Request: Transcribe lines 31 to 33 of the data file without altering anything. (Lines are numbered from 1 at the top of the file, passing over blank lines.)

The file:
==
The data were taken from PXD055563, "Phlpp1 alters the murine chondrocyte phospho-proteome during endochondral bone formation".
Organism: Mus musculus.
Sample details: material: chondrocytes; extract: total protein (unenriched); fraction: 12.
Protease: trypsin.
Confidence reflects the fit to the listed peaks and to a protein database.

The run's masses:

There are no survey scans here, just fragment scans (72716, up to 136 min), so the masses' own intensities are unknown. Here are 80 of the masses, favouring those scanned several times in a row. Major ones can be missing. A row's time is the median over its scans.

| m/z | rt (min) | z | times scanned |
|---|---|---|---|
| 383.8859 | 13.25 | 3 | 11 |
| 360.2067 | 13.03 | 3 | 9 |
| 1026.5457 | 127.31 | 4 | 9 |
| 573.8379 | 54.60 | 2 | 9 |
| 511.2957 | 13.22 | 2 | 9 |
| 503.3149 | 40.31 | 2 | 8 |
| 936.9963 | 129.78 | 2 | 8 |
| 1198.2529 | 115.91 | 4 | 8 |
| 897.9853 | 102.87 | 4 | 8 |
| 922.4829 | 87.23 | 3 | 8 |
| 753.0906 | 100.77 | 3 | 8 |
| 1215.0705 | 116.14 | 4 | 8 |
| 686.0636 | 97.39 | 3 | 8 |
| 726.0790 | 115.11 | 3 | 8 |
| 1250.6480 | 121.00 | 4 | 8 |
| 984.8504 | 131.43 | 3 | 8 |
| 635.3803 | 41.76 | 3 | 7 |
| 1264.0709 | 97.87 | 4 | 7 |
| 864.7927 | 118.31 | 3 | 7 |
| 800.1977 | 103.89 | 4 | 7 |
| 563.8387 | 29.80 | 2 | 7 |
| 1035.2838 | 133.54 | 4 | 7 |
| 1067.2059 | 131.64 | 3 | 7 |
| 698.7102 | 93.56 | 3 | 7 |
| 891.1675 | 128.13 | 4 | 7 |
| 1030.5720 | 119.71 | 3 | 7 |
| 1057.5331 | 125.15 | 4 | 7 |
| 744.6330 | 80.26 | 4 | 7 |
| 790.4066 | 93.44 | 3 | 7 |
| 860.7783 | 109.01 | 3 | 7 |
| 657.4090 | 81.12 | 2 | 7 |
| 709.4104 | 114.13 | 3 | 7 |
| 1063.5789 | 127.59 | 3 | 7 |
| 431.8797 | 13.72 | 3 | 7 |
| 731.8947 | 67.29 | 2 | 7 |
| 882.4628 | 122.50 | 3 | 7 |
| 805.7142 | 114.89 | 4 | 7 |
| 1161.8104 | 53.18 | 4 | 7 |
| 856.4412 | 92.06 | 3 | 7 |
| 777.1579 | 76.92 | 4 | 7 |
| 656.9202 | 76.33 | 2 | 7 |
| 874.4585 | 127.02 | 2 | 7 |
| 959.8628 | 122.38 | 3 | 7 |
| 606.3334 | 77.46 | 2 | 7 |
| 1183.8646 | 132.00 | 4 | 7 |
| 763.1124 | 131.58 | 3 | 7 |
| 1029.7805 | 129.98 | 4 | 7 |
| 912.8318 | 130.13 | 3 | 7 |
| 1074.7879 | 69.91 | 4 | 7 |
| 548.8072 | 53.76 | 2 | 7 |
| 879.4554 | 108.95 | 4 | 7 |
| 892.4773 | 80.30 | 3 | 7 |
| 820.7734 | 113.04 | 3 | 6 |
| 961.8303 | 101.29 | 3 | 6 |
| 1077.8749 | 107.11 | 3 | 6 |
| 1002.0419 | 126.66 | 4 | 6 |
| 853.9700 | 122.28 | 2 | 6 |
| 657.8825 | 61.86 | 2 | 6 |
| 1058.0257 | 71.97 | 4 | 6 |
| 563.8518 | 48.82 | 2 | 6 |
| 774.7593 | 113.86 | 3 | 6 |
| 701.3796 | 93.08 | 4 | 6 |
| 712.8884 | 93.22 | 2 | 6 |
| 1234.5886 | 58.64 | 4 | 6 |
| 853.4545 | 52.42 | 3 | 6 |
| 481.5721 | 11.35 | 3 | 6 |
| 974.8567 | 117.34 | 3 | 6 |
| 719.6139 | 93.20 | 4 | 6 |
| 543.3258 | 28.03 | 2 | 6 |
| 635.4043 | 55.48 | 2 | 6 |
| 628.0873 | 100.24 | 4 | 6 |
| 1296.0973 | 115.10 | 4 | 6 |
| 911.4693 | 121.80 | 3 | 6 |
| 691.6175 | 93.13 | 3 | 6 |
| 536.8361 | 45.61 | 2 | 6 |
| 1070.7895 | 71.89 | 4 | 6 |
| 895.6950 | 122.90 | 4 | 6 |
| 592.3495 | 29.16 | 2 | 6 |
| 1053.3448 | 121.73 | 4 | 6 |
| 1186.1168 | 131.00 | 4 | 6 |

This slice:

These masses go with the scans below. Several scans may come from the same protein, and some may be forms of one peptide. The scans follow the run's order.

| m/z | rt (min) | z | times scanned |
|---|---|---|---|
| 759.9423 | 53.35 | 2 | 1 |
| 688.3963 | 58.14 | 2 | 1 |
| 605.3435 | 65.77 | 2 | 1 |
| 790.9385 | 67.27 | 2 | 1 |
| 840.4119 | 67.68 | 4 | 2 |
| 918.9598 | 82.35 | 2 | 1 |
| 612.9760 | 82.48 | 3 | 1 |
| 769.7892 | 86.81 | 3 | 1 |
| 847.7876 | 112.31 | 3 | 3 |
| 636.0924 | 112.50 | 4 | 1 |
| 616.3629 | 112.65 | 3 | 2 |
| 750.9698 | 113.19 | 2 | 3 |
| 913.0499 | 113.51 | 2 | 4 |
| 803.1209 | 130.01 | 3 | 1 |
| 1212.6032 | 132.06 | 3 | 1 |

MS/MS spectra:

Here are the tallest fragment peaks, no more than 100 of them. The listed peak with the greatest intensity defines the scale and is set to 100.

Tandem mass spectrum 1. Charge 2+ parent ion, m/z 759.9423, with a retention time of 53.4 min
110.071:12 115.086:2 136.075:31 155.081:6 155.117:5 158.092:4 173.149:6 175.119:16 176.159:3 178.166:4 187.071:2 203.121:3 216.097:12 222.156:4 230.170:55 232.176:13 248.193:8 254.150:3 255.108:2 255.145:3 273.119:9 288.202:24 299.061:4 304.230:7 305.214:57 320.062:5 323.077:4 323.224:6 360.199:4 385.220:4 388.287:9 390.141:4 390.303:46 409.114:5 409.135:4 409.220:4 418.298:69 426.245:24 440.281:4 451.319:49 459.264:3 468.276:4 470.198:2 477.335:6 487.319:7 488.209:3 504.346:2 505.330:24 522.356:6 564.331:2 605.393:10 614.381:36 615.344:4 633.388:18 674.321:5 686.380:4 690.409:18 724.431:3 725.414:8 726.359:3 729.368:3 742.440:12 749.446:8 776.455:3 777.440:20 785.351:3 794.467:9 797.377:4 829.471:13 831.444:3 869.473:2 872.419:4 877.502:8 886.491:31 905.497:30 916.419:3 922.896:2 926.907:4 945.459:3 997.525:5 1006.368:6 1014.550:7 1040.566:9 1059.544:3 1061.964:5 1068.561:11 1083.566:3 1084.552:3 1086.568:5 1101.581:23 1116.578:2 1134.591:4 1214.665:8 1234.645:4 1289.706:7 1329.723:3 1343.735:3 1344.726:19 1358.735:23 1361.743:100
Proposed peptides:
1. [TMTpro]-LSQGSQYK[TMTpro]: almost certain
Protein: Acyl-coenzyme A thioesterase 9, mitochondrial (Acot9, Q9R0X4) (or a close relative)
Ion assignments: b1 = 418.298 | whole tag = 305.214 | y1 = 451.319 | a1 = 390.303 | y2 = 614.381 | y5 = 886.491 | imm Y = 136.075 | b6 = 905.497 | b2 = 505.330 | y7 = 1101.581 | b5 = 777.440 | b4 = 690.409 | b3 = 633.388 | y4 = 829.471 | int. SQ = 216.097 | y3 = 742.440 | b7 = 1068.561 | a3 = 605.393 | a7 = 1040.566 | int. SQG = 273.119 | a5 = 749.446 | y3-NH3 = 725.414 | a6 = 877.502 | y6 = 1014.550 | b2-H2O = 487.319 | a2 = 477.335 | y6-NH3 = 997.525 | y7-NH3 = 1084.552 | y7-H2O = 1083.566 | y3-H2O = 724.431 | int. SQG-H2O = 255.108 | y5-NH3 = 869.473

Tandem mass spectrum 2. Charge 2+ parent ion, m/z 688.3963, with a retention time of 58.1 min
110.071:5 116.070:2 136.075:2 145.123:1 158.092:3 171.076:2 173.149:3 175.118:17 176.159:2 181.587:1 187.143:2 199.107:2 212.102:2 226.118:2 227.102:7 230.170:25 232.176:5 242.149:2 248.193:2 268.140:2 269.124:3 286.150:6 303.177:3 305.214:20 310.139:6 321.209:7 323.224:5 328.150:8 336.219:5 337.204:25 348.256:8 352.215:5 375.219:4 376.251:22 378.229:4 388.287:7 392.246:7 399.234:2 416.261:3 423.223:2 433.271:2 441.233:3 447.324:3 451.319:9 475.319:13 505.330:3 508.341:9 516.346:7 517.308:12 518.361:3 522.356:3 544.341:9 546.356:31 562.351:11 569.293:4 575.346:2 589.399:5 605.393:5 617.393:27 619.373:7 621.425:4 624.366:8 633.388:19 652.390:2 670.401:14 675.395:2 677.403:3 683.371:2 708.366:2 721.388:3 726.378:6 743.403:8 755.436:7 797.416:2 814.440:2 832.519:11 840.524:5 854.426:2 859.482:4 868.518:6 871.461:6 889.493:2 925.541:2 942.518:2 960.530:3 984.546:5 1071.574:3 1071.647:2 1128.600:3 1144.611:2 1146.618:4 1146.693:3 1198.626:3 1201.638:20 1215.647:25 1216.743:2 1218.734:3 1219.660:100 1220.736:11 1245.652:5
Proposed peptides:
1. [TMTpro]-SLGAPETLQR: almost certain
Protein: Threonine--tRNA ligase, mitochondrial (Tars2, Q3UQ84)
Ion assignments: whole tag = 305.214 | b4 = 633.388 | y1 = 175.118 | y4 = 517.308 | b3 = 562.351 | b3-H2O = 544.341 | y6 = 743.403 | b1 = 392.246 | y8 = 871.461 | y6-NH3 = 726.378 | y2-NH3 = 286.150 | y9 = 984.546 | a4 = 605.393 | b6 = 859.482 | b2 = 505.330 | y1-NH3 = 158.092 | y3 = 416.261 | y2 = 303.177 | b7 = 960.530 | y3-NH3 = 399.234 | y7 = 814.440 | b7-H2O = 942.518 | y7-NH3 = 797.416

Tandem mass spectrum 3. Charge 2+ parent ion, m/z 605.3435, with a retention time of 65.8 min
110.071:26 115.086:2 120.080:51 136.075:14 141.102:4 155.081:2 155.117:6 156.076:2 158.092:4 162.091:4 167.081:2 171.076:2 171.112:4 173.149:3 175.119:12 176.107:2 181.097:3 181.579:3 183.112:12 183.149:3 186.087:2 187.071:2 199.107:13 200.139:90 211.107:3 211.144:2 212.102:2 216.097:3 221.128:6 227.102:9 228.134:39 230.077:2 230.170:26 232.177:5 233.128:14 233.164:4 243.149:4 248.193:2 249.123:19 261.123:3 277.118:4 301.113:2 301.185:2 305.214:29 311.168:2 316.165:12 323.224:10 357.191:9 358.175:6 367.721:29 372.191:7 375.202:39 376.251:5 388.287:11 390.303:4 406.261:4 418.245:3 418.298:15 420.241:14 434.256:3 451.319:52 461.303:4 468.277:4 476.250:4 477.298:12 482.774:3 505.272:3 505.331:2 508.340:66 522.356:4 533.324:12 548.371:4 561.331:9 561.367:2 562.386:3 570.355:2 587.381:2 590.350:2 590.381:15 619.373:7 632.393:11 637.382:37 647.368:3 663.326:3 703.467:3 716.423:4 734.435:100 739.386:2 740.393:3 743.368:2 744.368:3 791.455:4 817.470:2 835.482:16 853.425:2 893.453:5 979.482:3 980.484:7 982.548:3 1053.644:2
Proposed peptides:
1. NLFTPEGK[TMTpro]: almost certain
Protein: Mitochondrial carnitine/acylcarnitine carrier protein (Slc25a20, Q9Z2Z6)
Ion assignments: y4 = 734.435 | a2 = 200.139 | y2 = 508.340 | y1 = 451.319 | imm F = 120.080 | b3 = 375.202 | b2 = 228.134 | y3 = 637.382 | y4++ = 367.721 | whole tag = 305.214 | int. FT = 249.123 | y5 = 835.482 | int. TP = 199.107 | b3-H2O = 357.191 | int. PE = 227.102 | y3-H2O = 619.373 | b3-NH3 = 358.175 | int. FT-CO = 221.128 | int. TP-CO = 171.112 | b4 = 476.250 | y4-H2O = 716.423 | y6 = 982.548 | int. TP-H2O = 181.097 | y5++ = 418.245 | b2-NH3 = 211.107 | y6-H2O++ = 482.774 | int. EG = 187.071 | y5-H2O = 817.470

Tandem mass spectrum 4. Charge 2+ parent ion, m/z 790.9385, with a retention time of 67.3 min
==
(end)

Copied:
| 1035.2838 | 133.54 | 4 | 7 |
| 1067.2059 | 131.64 | 3 | 7 |
| 698.7102 | 93.56 | 3 | 7 |